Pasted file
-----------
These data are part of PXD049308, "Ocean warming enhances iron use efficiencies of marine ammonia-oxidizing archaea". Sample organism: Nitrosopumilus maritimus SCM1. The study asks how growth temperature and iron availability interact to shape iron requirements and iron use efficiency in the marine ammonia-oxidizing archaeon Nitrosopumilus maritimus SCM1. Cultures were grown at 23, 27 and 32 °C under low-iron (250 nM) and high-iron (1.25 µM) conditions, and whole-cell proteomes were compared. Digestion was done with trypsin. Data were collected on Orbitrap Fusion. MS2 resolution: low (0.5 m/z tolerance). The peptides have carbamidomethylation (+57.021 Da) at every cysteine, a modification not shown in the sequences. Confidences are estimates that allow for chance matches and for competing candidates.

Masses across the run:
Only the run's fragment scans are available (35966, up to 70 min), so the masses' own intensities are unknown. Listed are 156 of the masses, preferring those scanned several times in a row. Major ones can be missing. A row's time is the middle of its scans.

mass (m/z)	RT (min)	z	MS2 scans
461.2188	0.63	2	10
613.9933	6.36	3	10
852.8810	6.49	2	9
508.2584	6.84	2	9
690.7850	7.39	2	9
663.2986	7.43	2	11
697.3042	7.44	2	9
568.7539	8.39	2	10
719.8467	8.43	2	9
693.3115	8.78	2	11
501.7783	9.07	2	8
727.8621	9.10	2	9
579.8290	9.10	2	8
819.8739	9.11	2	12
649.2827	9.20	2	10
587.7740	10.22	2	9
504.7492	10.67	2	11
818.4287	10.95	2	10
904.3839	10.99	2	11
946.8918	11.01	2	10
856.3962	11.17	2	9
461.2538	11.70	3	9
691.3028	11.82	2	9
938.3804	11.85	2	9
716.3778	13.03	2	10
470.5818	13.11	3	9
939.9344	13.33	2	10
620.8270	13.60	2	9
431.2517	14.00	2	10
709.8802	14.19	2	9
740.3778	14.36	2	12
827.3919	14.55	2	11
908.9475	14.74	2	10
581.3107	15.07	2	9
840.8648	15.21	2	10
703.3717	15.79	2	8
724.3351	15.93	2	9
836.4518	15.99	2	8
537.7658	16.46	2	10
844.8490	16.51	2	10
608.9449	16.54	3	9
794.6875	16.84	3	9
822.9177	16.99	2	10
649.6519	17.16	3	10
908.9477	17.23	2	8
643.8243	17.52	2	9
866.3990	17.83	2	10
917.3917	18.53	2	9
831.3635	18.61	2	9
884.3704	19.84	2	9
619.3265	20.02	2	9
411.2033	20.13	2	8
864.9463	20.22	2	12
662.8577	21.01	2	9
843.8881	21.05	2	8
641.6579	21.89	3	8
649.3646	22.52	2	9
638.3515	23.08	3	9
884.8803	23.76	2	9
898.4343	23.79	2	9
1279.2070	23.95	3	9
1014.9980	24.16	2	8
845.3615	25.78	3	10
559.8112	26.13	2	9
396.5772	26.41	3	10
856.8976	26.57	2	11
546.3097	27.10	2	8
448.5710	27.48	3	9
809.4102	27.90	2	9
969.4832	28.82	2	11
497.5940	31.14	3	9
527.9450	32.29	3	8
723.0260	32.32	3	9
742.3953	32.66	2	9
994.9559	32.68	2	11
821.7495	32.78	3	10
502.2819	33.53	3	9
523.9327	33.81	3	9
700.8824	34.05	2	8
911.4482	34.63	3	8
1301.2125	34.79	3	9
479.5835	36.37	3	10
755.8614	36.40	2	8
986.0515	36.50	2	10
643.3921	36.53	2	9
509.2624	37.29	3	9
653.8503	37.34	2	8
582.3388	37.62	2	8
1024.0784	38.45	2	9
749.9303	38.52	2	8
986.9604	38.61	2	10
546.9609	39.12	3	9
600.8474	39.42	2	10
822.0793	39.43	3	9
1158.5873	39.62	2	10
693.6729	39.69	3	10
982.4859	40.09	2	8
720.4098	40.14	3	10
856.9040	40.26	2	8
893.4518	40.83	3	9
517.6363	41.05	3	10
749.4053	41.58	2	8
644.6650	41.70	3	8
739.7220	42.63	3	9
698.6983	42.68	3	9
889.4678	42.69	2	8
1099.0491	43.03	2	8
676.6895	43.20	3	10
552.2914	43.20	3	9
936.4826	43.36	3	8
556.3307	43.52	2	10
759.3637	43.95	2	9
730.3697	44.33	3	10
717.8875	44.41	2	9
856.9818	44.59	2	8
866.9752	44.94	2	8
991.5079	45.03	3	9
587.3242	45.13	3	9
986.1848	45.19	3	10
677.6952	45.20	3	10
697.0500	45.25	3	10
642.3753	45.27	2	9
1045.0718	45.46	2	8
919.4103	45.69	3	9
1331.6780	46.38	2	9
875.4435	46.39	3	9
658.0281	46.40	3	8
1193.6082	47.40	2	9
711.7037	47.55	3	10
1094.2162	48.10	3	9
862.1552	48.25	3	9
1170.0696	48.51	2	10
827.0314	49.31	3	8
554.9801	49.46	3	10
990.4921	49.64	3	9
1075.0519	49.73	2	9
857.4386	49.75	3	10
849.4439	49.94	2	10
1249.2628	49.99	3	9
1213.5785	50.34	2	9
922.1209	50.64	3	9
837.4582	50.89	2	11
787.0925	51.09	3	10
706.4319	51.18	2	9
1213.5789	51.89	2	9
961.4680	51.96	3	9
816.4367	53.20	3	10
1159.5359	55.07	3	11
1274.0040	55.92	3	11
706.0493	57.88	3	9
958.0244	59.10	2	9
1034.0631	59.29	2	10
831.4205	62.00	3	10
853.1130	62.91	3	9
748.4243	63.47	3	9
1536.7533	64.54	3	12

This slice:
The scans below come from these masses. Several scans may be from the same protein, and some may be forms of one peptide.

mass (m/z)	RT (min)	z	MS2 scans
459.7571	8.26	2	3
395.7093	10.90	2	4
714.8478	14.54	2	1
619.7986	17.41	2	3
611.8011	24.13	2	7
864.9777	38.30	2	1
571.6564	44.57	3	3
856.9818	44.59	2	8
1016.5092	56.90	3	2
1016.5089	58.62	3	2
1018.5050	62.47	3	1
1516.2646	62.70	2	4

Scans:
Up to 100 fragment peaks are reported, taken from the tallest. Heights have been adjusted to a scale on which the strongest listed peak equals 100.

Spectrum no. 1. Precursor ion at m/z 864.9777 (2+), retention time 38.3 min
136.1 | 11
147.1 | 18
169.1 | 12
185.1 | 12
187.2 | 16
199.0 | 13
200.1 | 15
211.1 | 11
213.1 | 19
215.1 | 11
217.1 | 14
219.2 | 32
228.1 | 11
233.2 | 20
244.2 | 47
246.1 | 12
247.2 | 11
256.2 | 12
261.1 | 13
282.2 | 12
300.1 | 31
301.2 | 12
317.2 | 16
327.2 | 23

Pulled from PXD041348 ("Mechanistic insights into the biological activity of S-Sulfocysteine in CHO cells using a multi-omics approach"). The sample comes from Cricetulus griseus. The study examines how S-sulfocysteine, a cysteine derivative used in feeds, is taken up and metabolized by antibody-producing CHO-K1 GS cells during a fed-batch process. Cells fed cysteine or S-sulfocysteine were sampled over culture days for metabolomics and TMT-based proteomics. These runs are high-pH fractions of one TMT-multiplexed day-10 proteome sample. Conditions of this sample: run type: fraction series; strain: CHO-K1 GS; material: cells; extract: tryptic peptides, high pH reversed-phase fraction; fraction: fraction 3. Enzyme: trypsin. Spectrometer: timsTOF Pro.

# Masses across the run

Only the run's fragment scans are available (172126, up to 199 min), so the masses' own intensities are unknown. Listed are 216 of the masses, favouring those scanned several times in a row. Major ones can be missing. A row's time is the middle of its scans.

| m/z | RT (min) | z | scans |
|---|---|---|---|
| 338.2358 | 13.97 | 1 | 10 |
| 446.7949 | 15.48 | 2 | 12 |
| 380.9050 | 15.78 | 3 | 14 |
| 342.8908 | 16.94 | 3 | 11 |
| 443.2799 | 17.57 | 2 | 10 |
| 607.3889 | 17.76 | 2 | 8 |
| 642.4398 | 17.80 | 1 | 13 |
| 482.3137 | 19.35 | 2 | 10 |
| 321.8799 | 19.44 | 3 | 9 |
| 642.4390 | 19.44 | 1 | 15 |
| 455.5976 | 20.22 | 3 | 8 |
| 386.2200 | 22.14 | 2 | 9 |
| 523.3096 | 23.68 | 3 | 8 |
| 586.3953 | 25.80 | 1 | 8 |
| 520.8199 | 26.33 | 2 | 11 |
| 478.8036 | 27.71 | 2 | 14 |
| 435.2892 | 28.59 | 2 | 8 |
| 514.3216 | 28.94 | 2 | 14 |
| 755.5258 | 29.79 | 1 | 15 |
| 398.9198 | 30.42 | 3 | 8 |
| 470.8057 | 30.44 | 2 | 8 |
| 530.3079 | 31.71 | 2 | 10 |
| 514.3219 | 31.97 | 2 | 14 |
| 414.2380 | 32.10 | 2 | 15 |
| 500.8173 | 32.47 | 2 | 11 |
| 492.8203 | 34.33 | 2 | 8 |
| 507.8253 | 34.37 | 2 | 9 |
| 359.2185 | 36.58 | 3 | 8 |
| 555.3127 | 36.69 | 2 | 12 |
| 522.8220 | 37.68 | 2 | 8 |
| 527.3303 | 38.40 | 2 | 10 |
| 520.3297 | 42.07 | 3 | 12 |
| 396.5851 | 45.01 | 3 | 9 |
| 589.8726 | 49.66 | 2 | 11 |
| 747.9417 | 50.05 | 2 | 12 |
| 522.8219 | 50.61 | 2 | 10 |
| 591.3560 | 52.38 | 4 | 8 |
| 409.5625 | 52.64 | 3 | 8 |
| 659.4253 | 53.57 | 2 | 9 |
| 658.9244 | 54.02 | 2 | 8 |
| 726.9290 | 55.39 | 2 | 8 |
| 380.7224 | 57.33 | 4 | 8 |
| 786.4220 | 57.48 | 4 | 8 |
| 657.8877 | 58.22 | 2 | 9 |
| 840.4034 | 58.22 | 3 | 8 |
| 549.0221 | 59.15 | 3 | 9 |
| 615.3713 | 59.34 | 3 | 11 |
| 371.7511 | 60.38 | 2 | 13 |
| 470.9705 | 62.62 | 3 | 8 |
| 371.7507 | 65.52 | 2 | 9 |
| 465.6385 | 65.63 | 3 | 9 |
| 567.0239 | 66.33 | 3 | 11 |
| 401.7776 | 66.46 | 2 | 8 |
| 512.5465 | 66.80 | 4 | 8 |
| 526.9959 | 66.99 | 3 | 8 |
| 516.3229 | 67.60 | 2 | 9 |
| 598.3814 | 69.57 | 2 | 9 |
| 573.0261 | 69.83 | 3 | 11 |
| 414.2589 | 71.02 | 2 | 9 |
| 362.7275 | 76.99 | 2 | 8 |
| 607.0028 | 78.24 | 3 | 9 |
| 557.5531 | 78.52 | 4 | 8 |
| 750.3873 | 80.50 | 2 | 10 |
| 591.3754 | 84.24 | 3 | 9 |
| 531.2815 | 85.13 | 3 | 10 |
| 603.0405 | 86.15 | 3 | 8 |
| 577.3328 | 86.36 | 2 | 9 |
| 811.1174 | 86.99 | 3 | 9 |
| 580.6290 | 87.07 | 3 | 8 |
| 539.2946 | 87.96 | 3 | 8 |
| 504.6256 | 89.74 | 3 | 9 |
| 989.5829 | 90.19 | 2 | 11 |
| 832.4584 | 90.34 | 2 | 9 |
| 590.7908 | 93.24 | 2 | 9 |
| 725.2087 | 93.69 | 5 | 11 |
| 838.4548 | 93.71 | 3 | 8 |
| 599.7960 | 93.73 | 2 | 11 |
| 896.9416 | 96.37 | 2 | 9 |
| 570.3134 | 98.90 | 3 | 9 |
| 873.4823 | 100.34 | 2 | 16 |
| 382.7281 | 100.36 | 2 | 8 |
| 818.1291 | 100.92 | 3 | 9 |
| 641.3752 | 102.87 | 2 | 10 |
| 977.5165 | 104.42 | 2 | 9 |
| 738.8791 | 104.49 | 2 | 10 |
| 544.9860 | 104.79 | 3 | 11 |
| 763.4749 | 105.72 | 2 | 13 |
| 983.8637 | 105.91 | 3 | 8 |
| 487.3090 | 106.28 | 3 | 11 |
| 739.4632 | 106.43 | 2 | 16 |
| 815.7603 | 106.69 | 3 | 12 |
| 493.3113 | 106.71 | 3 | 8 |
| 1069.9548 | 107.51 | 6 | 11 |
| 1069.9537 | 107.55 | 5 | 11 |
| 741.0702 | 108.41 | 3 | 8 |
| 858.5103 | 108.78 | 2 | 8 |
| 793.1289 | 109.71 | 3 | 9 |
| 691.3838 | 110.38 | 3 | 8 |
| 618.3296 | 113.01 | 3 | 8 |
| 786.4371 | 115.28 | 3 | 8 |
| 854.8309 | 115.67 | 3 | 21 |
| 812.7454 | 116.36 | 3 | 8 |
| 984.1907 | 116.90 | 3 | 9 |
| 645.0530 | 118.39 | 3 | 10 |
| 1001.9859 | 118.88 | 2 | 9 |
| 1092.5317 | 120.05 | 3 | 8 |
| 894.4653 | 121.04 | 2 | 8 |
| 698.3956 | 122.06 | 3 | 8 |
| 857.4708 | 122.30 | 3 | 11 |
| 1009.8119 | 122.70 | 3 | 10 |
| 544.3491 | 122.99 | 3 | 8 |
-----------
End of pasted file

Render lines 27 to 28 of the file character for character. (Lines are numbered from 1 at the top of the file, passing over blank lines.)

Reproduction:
691.3028	11.82	2	9
938.3804	11.85	2	9